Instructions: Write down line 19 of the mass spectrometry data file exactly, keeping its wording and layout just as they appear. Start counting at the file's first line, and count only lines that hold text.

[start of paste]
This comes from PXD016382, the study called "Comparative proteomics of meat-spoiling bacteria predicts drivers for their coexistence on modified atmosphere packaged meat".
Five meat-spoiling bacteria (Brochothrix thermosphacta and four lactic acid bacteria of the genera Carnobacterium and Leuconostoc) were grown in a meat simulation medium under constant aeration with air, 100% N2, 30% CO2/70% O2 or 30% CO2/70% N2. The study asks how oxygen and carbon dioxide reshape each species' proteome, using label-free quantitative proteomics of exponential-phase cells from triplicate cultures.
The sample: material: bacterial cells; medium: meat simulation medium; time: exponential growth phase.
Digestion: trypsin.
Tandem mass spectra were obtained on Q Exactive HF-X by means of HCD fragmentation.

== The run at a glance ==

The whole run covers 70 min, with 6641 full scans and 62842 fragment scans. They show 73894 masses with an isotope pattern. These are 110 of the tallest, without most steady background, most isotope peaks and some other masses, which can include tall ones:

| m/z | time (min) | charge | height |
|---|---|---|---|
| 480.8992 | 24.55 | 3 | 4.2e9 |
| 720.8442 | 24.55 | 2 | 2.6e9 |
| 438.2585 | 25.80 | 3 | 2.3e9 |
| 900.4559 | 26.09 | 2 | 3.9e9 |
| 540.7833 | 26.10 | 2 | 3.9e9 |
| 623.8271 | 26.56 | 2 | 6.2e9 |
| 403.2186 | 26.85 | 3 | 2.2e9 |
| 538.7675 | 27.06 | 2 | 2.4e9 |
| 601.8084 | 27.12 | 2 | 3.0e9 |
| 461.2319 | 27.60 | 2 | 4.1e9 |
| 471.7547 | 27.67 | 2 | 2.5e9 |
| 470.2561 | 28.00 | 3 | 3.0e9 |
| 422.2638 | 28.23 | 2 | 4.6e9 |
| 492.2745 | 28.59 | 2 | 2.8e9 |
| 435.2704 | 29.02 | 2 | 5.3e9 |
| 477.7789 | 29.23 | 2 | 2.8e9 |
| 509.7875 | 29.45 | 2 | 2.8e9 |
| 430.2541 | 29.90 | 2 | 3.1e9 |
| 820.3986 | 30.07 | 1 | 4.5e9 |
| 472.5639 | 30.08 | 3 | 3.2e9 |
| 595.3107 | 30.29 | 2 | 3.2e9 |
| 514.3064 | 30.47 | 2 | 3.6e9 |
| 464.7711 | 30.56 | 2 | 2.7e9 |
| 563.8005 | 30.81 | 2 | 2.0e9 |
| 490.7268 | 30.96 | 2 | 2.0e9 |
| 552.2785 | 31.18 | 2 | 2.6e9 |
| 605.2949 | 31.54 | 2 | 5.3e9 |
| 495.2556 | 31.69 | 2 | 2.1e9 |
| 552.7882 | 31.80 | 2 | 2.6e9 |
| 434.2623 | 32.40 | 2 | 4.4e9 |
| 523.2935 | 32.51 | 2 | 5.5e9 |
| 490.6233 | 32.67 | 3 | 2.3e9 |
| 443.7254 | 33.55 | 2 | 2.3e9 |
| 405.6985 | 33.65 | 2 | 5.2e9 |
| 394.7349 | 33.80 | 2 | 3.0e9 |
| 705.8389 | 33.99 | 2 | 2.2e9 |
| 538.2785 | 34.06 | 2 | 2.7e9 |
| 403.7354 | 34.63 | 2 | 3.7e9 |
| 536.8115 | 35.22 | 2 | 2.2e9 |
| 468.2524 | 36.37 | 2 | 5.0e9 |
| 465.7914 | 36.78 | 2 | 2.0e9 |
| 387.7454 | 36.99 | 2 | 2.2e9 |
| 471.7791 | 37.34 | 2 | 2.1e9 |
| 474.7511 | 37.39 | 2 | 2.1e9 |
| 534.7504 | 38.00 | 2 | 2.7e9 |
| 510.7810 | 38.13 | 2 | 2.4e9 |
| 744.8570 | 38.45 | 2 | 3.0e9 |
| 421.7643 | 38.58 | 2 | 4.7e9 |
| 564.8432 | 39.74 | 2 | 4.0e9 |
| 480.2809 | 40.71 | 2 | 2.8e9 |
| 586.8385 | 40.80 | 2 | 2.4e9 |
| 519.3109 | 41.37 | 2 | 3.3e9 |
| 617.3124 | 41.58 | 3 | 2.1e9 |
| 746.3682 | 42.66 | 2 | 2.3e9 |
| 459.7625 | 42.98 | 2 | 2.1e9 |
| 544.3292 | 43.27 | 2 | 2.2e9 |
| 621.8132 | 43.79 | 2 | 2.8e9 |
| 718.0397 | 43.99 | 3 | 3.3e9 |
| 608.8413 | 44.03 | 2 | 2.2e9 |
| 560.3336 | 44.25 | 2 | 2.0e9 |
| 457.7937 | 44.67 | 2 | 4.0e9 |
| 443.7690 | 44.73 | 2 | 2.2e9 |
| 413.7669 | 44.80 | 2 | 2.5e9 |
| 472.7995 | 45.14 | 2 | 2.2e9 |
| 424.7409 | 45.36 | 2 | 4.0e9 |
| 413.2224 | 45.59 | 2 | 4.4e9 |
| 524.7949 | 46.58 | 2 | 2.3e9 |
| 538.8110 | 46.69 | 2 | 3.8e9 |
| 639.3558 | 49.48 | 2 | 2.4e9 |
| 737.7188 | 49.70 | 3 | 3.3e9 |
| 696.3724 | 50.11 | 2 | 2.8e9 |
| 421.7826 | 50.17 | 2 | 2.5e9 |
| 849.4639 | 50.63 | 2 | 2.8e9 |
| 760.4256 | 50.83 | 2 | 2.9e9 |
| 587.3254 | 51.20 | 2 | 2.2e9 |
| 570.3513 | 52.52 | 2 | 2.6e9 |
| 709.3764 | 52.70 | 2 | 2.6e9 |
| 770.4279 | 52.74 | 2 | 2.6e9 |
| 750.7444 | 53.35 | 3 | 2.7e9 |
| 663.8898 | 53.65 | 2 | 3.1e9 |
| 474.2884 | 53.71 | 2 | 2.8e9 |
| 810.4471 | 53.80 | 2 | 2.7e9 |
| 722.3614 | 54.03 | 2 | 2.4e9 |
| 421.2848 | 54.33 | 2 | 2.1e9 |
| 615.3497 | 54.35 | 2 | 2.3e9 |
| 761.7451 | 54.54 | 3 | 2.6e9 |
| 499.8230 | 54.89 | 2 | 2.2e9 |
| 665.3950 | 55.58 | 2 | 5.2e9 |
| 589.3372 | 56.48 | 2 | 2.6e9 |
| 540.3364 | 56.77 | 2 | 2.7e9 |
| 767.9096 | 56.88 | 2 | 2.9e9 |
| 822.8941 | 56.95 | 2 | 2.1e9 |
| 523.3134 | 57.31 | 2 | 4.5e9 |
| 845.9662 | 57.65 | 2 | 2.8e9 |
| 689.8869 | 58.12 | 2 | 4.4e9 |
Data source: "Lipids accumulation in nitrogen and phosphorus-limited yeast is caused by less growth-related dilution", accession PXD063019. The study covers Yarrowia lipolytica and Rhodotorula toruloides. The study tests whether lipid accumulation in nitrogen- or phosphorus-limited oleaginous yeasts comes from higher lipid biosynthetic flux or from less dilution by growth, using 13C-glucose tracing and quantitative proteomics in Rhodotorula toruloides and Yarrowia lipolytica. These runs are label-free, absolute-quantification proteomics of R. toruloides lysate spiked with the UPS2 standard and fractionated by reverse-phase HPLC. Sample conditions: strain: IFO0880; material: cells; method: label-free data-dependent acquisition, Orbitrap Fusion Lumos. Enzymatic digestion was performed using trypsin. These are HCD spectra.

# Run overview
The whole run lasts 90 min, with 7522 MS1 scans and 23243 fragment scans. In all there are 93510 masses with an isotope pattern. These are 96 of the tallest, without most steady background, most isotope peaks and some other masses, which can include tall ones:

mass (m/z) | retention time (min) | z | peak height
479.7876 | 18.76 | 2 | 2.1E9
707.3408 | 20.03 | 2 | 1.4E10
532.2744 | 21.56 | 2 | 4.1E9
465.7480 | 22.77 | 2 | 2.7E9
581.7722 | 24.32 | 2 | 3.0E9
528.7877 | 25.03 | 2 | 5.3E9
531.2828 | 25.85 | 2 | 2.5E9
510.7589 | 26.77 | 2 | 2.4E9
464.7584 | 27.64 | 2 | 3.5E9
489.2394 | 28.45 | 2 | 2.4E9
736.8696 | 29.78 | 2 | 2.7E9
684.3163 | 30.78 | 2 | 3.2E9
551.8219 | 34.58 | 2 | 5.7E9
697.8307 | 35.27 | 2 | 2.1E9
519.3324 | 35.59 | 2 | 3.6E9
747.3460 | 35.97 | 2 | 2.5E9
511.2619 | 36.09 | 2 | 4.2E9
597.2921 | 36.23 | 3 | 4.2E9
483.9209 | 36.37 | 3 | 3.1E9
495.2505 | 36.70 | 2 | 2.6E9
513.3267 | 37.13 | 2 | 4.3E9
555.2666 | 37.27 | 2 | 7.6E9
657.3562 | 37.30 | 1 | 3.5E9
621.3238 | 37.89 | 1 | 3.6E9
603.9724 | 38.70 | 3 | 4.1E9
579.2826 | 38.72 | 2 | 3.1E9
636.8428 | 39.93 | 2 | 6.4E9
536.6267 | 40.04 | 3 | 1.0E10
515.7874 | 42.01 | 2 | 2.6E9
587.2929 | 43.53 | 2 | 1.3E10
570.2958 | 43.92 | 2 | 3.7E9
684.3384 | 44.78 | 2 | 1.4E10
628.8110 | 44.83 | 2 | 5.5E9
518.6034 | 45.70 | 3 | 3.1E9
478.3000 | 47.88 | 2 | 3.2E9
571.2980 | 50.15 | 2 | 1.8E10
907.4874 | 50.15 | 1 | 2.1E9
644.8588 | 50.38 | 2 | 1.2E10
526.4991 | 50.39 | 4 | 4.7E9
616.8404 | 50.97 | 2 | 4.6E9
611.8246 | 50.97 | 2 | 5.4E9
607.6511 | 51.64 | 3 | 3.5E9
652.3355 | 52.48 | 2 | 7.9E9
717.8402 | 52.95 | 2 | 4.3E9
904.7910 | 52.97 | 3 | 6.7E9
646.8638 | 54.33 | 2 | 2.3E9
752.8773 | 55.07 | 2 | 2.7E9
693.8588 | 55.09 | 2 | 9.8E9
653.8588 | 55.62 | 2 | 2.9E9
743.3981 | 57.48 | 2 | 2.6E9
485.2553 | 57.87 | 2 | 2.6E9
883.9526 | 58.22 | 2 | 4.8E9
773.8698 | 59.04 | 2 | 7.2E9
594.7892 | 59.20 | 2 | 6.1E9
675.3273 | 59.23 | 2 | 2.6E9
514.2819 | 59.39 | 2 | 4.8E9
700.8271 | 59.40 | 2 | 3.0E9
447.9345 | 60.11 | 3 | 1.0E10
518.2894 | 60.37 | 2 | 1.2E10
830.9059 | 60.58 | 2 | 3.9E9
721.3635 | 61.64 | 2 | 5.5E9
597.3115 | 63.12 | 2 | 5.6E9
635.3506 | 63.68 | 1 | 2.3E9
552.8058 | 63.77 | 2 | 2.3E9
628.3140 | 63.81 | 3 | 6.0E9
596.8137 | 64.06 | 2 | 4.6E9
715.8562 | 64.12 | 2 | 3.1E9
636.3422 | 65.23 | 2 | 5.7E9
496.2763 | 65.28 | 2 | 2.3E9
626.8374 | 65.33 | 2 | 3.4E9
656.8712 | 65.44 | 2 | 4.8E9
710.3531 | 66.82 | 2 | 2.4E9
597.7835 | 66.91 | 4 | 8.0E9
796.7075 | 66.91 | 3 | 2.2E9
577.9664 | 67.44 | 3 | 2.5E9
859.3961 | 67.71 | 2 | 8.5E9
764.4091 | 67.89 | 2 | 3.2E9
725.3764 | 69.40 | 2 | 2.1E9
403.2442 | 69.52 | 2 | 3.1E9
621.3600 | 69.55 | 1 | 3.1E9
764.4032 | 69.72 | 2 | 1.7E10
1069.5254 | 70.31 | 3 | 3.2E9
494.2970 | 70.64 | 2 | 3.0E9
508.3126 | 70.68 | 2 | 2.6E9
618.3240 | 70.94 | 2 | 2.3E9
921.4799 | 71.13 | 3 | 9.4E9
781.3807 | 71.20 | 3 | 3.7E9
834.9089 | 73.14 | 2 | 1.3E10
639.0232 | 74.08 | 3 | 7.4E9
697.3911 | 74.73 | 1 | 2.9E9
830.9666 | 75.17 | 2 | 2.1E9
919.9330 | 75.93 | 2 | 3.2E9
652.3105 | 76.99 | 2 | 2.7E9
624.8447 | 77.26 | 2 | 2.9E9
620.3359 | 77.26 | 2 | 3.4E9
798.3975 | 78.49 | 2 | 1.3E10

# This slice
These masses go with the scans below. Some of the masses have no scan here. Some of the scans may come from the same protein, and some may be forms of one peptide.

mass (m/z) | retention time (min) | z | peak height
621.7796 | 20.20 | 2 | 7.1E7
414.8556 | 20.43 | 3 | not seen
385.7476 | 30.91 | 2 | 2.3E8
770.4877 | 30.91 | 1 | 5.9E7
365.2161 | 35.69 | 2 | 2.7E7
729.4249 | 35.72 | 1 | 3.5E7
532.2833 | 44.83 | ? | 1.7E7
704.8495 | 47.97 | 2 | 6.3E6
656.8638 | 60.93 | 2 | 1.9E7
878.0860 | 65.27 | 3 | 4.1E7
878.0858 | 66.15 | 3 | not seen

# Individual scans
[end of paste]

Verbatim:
| 461.2319 | 27.60 | 2 | 4.1e9 |